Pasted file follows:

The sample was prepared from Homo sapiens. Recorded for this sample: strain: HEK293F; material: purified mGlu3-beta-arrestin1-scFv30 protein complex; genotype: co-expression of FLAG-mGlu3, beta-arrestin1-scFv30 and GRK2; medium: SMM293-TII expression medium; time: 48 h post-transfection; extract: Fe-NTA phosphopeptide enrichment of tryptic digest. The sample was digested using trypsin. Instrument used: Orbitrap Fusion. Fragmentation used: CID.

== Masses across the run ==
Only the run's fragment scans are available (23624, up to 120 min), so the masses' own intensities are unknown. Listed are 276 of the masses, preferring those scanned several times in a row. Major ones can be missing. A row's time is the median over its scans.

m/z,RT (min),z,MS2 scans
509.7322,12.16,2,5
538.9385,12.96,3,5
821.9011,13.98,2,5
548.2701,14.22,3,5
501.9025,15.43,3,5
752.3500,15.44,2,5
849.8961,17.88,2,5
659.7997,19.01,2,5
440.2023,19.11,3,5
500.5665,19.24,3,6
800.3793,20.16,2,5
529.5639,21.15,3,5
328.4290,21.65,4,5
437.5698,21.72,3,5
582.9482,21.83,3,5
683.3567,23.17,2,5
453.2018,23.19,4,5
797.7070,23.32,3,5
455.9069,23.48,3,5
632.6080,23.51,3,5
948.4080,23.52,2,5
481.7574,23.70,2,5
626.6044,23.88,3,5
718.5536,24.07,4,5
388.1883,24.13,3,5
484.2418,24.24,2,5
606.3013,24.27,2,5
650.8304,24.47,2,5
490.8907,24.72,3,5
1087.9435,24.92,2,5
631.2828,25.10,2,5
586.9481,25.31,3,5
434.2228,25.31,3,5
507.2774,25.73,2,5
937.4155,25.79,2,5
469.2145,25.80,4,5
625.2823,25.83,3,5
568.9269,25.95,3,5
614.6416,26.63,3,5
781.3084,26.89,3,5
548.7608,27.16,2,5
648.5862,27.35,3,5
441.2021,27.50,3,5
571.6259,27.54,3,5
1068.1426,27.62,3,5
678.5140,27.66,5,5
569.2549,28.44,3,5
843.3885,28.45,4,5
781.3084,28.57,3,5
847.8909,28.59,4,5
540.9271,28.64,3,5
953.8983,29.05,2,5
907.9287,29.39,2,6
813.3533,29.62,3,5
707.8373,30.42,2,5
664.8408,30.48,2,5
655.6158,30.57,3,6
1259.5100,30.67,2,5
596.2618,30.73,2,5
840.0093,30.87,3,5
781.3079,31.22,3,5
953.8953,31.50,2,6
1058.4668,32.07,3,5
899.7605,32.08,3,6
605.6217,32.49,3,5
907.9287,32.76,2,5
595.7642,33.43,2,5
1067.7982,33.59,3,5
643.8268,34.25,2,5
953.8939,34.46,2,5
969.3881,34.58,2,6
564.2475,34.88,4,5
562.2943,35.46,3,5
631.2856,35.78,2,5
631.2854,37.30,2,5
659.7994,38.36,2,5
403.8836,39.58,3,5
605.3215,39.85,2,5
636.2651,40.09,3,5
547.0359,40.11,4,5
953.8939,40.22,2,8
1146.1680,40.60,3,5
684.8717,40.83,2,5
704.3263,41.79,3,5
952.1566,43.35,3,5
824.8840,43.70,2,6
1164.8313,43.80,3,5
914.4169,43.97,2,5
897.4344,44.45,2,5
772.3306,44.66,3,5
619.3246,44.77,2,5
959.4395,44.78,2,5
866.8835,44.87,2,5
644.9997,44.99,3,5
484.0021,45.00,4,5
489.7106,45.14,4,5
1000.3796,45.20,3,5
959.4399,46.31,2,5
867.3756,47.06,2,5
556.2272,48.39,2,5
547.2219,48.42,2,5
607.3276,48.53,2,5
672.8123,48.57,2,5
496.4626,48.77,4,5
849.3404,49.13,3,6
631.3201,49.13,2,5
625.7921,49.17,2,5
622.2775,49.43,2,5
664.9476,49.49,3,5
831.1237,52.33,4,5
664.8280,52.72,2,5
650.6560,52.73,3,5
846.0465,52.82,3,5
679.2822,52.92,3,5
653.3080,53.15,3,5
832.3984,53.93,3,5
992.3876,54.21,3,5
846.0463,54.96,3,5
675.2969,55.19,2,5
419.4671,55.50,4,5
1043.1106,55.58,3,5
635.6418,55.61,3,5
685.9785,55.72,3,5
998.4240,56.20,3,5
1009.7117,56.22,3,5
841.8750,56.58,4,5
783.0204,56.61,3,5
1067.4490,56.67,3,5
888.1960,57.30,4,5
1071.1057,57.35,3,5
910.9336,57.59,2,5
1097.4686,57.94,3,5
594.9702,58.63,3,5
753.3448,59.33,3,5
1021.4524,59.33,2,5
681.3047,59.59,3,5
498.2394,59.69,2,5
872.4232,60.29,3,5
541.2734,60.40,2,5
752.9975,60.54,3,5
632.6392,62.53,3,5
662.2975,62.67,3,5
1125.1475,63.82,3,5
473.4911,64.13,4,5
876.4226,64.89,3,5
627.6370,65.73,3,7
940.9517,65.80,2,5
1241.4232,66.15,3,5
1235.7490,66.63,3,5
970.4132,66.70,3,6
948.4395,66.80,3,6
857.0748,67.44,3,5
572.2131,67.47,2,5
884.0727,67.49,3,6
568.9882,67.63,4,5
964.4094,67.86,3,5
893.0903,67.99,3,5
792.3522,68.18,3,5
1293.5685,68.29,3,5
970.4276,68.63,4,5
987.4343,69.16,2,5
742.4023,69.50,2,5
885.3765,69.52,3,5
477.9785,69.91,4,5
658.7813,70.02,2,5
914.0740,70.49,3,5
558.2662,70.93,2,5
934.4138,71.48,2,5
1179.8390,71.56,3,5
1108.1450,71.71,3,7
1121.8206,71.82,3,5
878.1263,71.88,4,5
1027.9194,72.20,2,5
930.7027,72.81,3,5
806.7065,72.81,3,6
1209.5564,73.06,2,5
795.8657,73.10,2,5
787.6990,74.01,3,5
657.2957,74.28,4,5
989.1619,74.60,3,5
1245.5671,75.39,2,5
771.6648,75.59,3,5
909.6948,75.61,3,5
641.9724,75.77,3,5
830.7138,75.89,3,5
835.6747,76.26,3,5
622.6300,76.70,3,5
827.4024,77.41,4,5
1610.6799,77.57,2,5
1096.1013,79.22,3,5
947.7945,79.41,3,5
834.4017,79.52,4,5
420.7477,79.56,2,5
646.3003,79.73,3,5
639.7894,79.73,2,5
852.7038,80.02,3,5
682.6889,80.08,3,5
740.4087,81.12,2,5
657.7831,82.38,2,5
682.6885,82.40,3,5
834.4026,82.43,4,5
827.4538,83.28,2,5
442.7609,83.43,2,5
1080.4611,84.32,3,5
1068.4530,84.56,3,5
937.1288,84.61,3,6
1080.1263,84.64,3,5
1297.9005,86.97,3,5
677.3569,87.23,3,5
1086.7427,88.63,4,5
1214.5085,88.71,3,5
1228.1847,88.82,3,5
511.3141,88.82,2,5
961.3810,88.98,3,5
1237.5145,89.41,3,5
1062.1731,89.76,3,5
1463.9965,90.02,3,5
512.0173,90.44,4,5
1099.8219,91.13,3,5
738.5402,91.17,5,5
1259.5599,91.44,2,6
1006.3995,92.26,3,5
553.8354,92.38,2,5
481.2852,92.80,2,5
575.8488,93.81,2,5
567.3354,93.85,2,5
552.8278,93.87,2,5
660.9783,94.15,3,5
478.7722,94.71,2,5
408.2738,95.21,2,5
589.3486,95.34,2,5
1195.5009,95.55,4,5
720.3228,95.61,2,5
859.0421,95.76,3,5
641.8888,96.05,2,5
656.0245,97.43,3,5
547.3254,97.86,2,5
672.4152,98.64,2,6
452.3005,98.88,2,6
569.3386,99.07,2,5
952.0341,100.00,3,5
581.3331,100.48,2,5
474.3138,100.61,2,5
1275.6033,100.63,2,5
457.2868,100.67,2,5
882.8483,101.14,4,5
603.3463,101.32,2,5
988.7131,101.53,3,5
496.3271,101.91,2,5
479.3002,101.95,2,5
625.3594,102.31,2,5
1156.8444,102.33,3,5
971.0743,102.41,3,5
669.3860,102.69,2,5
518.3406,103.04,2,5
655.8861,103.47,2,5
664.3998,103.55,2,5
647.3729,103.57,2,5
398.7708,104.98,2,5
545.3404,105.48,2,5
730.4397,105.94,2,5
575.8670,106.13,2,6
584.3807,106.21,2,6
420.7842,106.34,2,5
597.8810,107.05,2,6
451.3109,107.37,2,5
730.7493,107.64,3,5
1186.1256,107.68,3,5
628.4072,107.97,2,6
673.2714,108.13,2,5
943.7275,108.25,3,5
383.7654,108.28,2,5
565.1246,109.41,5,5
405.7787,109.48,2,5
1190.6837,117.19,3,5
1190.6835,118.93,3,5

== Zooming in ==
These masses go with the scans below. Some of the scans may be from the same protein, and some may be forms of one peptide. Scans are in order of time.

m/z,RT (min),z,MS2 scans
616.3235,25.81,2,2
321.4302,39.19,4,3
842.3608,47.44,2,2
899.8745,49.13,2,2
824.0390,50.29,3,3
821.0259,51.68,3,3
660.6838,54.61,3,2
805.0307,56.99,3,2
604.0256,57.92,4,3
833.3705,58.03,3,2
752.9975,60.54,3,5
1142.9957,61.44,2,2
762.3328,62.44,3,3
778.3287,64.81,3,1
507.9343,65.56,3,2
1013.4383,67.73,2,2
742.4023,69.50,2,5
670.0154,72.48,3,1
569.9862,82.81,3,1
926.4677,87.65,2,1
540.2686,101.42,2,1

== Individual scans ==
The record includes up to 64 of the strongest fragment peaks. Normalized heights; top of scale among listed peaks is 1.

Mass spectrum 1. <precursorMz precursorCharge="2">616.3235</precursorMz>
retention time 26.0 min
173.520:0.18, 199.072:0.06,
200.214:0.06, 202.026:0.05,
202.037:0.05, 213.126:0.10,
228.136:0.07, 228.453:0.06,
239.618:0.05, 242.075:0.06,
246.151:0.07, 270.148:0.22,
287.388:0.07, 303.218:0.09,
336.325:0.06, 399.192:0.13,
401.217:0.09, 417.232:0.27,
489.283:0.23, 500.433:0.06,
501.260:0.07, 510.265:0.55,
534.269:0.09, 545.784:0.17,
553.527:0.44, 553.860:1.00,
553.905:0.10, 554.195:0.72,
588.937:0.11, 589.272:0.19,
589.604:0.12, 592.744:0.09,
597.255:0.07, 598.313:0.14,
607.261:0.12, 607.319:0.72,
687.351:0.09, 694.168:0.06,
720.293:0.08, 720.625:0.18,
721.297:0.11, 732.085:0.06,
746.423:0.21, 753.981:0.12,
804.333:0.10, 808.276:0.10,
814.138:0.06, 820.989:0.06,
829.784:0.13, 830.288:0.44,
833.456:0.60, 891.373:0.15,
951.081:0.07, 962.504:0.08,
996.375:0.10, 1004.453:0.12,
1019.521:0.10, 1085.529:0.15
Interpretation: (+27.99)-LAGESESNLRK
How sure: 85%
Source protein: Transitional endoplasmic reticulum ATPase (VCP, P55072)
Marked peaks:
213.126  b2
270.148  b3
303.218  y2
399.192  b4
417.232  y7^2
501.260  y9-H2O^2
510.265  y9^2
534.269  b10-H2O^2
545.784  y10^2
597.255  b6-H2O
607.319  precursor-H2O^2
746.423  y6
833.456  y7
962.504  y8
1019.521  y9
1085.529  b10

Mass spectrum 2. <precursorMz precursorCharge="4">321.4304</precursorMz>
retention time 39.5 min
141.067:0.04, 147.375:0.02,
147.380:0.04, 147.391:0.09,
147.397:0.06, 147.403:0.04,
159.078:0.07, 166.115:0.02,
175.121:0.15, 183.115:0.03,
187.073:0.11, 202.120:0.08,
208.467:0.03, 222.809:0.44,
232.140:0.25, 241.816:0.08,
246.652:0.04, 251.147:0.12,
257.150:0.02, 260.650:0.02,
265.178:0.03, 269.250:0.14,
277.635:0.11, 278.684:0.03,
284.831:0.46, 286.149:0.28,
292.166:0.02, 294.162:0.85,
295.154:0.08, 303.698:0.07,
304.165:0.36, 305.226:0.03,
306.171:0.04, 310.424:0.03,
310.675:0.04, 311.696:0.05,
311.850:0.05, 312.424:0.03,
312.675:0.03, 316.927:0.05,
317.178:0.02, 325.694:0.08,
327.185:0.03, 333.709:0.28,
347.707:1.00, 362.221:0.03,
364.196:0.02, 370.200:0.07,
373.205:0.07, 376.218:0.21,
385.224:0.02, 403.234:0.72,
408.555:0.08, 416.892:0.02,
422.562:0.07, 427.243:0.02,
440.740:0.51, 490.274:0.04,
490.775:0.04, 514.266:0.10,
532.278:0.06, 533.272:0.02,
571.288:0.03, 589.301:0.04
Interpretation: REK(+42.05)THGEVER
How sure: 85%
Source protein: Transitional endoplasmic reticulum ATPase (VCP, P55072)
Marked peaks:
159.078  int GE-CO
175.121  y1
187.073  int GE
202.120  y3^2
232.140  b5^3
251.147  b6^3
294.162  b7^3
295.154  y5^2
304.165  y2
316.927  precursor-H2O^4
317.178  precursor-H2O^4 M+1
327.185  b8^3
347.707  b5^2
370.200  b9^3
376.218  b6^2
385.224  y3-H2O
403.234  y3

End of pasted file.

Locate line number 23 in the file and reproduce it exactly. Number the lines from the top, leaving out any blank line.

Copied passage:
455.9069,23.48,3,5